5. Intersectional Sustainability
As sustainability grows into a widely-accepted notion, it is often mistaken with environmentalism. While environmental conservation is an important part of sustainability, it is not what sustainability is all about. Sustainability is multi-layered, encompassing social, political and environmental justice, and the intersections between them all.
Nicholas Kaspareck from Casa Congo, a conservation NGO in Nicaragua, has talked about the significance of empowering local economies in developing countries. Unlike conventional charities that offer donations and take a “laissez-faire” attitude, Casa Congo works towards the long-term financial viability of local communities. Studies suggest that those who are financially vulnerable form the most at-risk socio-economic groups. Creating employment opportunities by boosting ecotourism is invaluable to supporting local economies. Needless to say, the world cannot turn a blind eye to the humanitarian aspect of sustainability.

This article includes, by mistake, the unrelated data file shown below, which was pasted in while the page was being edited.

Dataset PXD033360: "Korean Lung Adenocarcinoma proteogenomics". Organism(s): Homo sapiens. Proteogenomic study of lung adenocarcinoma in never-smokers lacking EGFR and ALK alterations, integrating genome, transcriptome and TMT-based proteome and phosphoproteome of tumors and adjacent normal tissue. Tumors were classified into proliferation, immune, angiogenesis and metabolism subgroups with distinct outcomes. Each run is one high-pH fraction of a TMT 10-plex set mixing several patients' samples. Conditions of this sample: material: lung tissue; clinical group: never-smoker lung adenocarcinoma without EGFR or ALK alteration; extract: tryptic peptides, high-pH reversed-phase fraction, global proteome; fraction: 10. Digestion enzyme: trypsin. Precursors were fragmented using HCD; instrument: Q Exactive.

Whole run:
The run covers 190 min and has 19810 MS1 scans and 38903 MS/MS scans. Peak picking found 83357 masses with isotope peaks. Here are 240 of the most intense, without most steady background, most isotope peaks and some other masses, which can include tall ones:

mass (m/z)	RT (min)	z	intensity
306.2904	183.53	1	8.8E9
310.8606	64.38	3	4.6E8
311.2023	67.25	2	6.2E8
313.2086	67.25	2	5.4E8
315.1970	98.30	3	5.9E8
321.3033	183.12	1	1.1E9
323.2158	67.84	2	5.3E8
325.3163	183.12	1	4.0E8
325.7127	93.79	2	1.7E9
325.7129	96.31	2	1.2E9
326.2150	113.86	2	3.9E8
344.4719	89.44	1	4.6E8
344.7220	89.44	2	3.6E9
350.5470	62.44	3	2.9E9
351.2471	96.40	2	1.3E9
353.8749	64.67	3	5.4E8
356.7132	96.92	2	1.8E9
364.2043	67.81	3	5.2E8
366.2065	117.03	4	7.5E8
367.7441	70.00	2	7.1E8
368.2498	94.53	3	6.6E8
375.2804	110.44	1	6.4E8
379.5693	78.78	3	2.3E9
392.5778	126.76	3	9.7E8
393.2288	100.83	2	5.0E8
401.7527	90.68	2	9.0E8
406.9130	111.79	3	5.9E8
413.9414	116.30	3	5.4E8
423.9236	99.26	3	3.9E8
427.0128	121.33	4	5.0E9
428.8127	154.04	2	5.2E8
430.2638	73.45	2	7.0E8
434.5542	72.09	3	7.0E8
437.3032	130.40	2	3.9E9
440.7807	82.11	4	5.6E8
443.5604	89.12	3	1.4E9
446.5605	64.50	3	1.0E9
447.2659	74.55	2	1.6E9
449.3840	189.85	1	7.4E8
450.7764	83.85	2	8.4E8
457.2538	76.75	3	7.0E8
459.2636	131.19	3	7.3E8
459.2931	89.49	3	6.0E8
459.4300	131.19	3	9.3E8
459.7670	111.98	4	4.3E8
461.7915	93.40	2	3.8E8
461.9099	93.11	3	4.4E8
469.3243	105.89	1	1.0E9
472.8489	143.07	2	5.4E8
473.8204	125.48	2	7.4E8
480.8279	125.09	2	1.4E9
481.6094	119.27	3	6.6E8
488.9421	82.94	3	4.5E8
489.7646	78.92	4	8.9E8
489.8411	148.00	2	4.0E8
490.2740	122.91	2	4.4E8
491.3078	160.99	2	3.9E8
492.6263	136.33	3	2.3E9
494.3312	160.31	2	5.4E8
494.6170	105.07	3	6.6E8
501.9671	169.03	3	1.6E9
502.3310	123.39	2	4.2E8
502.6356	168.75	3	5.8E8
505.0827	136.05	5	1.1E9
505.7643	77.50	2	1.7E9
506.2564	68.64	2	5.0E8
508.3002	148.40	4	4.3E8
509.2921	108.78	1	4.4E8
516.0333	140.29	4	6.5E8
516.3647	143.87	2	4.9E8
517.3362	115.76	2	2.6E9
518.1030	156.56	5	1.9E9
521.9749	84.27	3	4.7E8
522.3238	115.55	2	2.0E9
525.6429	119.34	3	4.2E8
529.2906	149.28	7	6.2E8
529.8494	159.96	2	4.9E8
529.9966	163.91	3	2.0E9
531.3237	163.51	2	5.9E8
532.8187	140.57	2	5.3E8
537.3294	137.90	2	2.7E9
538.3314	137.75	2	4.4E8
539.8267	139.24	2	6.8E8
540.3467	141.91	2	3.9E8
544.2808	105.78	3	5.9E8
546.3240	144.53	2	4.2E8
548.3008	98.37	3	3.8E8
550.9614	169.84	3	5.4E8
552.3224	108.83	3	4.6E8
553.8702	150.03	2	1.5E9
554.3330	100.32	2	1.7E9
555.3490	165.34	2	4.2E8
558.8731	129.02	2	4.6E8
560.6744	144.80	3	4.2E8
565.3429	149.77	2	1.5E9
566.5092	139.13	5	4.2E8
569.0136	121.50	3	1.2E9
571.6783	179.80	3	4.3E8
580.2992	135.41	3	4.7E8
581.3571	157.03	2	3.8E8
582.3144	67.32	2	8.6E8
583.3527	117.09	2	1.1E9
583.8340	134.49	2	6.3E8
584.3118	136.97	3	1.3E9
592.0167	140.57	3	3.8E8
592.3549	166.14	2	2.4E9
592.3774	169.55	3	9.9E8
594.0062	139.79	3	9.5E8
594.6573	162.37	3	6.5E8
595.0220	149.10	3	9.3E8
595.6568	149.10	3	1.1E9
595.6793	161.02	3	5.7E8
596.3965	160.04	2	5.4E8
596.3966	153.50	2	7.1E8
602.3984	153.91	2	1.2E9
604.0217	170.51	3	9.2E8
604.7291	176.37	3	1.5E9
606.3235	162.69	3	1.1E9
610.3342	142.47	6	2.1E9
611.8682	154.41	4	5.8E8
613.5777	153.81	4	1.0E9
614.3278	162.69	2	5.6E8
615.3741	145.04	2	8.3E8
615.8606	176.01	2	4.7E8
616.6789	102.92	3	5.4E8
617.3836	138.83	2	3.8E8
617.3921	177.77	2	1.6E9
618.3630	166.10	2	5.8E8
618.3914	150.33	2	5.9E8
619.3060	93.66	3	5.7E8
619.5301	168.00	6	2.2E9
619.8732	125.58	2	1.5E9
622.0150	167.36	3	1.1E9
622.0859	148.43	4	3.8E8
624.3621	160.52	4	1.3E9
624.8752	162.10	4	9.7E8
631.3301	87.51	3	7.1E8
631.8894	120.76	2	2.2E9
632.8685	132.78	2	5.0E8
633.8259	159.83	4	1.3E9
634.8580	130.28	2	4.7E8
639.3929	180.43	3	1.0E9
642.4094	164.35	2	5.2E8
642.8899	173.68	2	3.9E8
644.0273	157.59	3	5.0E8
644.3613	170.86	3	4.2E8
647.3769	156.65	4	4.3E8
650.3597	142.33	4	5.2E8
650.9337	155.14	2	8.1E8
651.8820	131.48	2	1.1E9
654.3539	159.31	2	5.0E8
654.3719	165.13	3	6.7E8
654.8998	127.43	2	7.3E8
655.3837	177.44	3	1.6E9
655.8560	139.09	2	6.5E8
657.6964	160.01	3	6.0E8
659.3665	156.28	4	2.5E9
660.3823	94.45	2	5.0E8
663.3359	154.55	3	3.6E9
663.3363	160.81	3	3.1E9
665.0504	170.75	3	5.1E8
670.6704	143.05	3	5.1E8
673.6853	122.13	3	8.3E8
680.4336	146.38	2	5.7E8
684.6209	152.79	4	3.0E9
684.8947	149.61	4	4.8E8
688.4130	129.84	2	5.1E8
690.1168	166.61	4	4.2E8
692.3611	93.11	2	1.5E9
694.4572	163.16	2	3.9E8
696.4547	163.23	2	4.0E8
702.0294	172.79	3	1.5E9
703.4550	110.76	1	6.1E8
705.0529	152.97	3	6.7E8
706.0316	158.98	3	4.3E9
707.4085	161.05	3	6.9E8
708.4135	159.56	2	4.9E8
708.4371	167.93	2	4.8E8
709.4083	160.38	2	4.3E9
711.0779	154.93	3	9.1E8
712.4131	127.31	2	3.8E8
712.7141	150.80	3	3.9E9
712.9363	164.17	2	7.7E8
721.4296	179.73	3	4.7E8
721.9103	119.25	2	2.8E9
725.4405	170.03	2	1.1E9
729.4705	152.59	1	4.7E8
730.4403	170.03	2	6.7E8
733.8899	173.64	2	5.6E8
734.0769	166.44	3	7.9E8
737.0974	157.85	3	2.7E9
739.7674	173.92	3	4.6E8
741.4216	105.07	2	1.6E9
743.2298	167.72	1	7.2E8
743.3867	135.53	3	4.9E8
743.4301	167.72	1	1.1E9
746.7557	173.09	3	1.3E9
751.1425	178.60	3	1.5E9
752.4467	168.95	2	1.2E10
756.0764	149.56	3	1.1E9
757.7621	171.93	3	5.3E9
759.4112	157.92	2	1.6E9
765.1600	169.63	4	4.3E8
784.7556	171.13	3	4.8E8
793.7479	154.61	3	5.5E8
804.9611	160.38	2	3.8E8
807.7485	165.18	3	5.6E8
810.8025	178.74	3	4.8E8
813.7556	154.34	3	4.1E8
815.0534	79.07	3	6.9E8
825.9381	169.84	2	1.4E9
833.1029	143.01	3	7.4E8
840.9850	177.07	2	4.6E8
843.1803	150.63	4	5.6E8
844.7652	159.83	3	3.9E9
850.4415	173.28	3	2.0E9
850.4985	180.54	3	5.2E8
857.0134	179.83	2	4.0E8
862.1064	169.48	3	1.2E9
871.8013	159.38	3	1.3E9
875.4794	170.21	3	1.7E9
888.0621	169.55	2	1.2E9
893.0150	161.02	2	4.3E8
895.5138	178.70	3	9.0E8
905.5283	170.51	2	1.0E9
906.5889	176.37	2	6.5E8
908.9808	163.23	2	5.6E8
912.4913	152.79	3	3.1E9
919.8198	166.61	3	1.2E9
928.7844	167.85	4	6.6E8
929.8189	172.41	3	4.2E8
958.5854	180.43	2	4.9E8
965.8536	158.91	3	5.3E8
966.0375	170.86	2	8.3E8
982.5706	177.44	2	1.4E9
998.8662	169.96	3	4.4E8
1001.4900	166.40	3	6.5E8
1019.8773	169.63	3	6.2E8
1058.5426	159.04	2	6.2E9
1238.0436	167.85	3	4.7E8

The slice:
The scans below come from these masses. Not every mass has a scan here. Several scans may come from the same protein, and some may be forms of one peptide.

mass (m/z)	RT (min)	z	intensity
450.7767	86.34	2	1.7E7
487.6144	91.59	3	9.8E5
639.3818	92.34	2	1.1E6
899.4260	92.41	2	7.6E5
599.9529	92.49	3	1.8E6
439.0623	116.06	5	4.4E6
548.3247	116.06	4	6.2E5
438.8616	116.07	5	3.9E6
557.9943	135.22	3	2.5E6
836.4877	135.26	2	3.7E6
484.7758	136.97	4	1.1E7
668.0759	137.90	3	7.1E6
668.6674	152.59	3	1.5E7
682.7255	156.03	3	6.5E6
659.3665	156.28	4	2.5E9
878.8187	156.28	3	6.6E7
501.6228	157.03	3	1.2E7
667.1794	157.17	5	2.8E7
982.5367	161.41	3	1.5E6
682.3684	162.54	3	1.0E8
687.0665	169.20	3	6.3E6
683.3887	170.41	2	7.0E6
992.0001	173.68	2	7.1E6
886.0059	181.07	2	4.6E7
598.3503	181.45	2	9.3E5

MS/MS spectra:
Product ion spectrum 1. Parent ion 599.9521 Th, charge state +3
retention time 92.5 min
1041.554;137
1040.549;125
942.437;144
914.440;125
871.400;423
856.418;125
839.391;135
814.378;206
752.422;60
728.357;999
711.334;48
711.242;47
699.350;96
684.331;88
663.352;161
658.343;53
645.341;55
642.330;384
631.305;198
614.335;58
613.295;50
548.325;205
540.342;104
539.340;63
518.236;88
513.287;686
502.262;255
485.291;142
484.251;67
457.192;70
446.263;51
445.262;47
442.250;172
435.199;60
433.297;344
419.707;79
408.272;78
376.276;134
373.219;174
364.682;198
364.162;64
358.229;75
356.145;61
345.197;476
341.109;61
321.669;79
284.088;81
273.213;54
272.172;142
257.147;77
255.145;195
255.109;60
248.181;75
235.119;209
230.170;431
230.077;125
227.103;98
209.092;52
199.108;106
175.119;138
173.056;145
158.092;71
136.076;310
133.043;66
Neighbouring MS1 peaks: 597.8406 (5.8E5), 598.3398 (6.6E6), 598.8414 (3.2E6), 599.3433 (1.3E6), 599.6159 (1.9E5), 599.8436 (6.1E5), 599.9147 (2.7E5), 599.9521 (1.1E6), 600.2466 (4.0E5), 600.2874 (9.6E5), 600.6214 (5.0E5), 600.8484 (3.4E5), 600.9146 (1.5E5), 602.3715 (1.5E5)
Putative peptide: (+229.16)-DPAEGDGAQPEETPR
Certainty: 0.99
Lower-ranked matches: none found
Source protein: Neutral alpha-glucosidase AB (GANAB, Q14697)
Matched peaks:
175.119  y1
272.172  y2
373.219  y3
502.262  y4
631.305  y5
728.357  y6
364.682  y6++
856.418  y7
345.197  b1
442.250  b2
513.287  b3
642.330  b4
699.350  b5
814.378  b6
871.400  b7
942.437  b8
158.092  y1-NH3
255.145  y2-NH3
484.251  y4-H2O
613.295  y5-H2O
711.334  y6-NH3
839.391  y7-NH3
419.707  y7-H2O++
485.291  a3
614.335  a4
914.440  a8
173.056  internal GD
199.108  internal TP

There is no one-size-fits-all solution to sustainability because, as Guillem Bargalló Torrent from El Bien Social stated, sustainability is like a living ecosystem and how we handle it is very much situational. We have to enhance both our societal and individual efforts towards sustainability with a sense of hope and creativity by adopting a visionary mindset. As we listened with our fellow earthlings, Giordano Margalio from Ostia Clean-Up inspired us to start taking action today. Regardless of where we are now, we can all take steps to become responsible members of society by being kinder to the others and the planet.